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Tens of thousands feared displaced in deadly attack on Mozambique gas town

MAPUTO (Reuters) -Tens of thousands of people are feared to have been displaced following a deadly attack by Islamic State-linked insurgents on a gas hub town in northern Mozambique, aid agencies said, as rescuers searched for survivors on Tuesday.

A Dyck Advisory Group helicopter lands in Palma, Mozambique in this picture taken between March 24 and March 27, 2021 and obtained by Reuters on March 30, 2021. Dyck Advisory Group/Handout via REUTERS THIS IMAGE HAS BEEN SUPPLIED BY A THIRD PARTY. MANDATORY CREDIT.

Many of those fleeing were believed to have scattered into dense forest or to have attempted to escape by boat when Palma came under attack on Wednesday, aid workers told Reuters. Some waded out to sea to hide, one survivor said.

Mozambique’s government has confirmed dozens of deaths, including at least seven killed when militants ambushed a convoy of vehicles trying to escape a besieged hotel on Friday. Witnesses have described bodies in the streets, some of them beheaded.

The U.N. Office for the Coordination of Humanitarian Affairs (OCHA) said it continued to receive reports of clashes in Palma and nearby areas on Tuesday.

“It’s a real humanitarian catastrophe,” Lola Castro, World Food Programme regional director, told Reuters. “People are ... scattered all over the place - by boat, by road.”

Reuters has not been able to independently verify the accounts from Palma, a logistics hub for adjacent gas projects worth around $60 billion led by oil majors including Total. Most communications to the town were cut on Wednesday. Phone calls to Mozambique’s government and security officials went unanswered on Tuesday.

Islamic State claimed the attack on Monday via its Amaq news agency. A U.S. official said it may show the group’s increasing “brazenness” in Mozambique, where militants are now seeking to hold towns.

Portugal will send 60 soldiers to help train armed forces in Cabo Delgado next month, state news agency Lusa reported on Tuesday. However, a defence ministry spokeswoman told Reuters a bilateral agreement on the training mission was still being finalised.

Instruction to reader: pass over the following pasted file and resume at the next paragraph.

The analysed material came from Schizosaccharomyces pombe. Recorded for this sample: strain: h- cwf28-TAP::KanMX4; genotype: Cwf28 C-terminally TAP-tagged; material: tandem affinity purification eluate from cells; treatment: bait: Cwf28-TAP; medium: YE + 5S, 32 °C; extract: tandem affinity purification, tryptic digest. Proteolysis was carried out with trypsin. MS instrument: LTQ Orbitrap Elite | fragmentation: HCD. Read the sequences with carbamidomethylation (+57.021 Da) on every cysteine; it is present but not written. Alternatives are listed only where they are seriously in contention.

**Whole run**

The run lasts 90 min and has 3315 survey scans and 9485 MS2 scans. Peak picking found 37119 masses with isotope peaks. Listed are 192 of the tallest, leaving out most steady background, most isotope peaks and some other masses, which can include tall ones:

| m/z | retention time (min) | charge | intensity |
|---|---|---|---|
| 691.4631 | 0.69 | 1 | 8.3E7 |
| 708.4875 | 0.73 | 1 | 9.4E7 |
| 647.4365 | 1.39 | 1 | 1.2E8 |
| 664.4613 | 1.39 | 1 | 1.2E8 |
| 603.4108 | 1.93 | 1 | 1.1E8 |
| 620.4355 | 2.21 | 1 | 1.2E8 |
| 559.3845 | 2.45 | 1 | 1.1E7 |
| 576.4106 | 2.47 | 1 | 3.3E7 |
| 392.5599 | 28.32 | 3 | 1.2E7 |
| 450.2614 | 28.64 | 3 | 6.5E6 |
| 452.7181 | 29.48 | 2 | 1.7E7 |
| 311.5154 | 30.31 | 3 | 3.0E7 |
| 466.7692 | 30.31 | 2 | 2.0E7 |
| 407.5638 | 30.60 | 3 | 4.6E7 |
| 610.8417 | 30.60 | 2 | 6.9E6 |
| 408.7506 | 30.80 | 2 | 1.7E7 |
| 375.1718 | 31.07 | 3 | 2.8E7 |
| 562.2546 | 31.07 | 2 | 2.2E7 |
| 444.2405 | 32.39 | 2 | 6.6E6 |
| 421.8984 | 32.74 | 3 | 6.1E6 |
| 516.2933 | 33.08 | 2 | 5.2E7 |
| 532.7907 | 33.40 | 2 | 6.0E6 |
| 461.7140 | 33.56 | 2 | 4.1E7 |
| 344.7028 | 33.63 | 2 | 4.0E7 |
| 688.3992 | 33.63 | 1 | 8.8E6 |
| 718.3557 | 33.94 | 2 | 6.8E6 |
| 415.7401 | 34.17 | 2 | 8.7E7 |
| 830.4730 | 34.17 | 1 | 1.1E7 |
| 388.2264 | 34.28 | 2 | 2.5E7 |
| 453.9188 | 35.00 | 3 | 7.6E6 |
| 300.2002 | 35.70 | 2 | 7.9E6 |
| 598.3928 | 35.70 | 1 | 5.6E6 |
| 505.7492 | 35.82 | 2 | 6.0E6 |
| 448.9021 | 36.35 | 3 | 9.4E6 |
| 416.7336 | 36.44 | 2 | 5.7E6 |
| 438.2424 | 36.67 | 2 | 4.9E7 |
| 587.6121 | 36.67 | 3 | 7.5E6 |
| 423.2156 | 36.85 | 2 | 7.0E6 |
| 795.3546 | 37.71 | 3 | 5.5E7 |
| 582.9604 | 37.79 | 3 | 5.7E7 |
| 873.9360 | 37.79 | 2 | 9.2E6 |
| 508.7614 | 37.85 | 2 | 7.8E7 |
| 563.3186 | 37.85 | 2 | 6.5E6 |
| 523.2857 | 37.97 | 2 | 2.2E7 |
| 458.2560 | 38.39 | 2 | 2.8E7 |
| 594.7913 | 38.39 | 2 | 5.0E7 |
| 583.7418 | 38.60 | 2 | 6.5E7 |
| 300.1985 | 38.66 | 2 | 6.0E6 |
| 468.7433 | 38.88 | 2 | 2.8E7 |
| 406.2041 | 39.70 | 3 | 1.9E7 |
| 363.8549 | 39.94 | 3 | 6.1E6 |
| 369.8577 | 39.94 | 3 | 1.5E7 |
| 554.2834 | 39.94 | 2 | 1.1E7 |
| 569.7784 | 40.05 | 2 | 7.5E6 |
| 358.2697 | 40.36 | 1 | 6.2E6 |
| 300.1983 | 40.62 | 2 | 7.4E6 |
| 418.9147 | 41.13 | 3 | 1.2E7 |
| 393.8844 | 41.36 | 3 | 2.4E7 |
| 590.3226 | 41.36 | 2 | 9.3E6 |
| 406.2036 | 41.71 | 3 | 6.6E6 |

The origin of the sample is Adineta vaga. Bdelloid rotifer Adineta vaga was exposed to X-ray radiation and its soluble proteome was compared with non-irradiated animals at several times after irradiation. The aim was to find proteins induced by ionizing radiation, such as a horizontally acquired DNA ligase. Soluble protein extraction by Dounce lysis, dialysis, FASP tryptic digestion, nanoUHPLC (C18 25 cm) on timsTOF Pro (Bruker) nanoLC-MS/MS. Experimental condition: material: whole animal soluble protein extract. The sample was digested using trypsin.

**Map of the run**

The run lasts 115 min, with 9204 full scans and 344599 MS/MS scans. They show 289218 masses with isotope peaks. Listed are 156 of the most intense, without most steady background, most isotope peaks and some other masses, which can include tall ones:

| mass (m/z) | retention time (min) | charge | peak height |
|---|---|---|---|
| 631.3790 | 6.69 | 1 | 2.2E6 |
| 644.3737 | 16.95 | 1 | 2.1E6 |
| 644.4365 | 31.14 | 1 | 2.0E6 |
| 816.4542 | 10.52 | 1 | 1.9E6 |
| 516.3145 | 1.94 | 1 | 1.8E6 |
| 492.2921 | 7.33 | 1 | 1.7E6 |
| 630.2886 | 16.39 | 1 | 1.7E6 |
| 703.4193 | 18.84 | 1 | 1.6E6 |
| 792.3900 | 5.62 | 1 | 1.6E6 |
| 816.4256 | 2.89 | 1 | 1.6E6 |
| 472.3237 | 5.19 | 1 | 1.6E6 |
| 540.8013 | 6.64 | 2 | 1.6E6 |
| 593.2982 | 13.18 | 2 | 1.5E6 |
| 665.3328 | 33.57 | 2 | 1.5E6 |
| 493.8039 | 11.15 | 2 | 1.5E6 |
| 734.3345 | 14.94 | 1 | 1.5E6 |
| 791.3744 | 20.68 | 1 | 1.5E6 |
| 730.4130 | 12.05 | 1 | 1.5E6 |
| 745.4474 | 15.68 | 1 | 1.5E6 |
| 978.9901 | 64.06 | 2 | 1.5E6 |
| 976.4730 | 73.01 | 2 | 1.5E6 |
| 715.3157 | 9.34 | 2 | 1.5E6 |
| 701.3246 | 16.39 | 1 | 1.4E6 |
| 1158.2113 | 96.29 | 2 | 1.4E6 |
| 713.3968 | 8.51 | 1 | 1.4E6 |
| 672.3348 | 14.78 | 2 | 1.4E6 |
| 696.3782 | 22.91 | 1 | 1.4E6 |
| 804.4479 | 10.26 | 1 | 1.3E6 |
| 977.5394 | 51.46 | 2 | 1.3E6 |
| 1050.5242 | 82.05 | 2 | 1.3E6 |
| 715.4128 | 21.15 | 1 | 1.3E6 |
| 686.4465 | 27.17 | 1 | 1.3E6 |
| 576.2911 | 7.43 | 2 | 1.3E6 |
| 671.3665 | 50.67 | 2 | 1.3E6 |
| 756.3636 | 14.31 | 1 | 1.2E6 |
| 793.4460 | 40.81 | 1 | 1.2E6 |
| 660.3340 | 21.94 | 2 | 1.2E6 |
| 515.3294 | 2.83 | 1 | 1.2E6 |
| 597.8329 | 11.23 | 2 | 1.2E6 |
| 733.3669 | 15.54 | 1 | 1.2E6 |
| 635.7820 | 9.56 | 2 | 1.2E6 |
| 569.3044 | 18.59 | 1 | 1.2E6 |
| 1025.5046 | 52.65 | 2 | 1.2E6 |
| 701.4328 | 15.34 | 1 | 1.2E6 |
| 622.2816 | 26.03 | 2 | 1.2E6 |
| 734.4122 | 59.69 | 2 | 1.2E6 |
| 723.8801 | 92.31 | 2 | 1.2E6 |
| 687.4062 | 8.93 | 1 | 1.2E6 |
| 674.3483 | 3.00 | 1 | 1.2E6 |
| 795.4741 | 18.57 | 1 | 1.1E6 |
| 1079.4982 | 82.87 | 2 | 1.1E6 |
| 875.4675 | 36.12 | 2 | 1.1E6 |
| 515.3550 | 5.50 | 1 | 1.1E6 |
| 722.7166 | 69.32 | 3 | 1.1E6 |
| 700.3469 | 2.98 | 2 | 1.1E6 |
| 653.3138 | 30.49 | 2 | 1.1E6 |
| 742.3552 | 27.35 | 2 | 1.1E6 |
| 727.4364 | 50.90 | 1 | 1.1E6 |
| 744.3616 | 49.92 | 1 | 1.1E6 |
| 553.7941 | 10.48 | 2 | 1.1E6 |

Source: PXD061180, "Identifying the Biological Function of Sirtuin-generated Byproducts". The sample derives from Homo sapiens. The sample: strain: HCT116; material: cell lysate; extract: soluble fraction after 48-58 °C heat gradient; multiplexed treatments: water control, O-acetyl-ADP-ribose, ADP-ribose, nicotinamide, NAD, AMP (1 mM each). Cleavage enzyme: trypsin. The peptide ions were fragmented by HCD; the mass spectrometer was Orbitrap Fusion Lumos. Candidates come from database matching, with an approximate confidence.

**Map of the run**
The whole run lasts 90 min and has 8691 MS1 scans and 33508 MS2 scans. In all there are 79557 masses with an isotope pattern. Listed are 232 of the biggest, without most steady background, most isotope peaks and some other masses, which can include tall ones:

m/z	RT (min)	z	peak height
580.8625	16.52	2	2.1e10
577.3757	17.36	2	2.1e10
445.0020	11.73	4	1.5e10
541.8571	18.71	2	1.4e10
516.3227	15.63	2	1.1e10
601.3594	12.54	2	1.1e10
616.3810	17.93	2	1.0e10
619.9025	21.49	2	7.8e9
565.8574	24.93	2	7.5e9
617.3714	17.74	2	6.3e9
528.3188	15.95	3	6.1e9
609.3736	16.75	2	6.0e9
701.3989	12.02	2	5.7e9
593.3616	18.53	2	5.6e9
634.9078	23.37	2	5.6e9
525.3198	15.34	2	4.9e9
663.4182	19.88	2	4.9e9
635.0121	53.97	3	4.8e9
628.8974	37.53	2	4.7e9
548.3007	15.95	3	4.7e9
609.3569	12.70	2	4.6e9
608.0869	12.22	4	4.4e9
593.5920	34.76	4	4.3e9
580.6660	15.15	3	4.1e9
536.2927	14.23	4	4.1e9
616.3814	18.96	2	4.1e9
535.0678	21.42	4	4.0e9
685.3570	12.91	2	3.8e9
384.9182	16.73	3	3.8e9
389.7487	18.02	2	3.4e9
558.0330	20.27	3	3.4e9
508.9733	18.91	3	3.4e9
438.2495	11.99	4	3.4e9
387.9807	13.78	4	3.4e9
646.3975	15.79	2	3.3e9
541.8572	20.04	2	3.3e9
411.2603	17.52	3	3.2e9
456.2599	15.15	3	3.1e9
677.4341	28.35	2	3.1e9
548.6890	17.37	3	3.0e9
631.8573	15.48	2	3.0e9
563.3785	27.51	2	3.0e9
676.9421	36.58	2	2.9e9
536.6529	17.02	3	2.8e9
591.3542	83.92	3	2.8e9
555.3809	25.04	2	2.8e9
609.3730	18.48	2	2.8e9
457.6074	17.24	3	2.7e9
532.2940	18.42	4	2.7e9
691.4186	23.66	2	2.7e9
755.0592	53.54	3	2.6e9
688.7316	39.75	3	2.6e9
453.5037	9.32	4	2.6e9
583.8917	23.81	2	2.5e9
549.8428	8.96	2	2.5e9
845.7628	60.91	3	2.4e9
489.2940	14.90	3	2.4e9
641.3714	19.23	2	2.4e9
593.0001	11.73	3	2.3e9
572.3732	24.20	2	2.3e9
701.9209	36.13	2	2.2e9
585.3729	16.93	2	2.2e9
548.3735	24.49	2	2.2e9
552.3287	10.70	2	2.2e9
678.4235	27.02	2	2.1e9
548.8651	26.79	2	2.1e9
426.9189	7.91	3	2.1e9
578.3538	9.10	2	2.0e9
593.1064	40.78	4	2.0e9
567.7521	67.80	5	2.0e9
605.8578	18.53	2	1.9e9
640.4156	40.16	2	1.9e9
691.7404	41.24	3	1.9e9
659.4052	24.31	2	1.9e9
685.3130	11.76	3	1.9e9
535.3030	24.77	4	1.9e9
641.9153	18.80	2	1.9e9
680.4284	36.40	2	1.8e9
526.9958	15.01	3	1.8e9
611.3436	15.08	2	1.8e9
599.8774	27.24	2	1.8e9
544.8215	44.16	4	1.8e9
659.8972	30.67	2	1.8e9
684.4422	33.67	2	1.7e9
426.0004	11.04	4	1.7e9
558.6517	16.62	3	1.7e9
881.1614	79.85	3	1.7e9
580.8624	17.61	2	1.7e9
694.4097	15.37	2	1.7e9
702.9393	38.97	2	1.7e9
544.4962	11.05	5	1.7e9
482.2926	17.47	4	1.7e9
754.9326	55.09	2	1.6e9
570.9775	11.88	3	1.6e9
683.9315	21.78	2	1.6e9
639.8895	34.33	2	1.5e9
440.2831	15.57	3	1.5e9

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The district where Palma is located is home to around 110,000 people, according to U.N. estimates. They include about 43,600 who sought shelter there after fleeing attacks elsewhere in Cabo Delgado province, which has been home to a simmering Islamist insurgency since 2017.

“(Many) came to Palma looking for safety, and they have left Palma without any,” said Jonathan Whittall, director of analysis at international aid group Medecins Sans Frontieres.

Some would likely be trying to make their way south to the provincial capital, Pemba, by boat, aid workers said, while others were headed north through the bush toward the Tanzania boarder.

As of Tuesday morning, more than 3,360 displaced people had been registered in Pemba and districts surrounding Palma, the International Organization for Migration said.

However, many more were still believed stranded, the U.N. and aid agencies.

A group arriving in Pemba told the U.N. refugee agency that their initial attempts to seek safety in Tanzania were thwarted by a difficult river crossing.

WFP had flown doctors into the Palma area and ferried hundreds of people to safety, including aid workers, Castro said. However, three humanitarian workers remained unaccounted for.

A private security firm contracted by the government and companies with personnel in the town were also searching for survivors.

Lionel Dyck, who runs Dyck Advisory Group, a South African firm that works with Mozambique’s government, said his helicopters had come under heavy fire from insurgents wielding AK-47s, machine guns and mortars as they plucked people from the bush.

He said most were being flown to a camp outside Palma used by the gas developments.

A ferry carrying around 1,000 people, including some injured, was expected to leave the project site for Pemba on Tuesday, a diplomat and another person familiar with the operation told Reuters.

Additional reporting by David Lewis and Maggie Fick in Nairobi, Benjamin Mallet in Paris and Patricia Rua and Catarina Demony in Lisbon; Writing by Emma Rumney and Alexander Winning; Editing by Olivia Kumwenda-Mtambo, Alexandra Zavis and Nick Macfie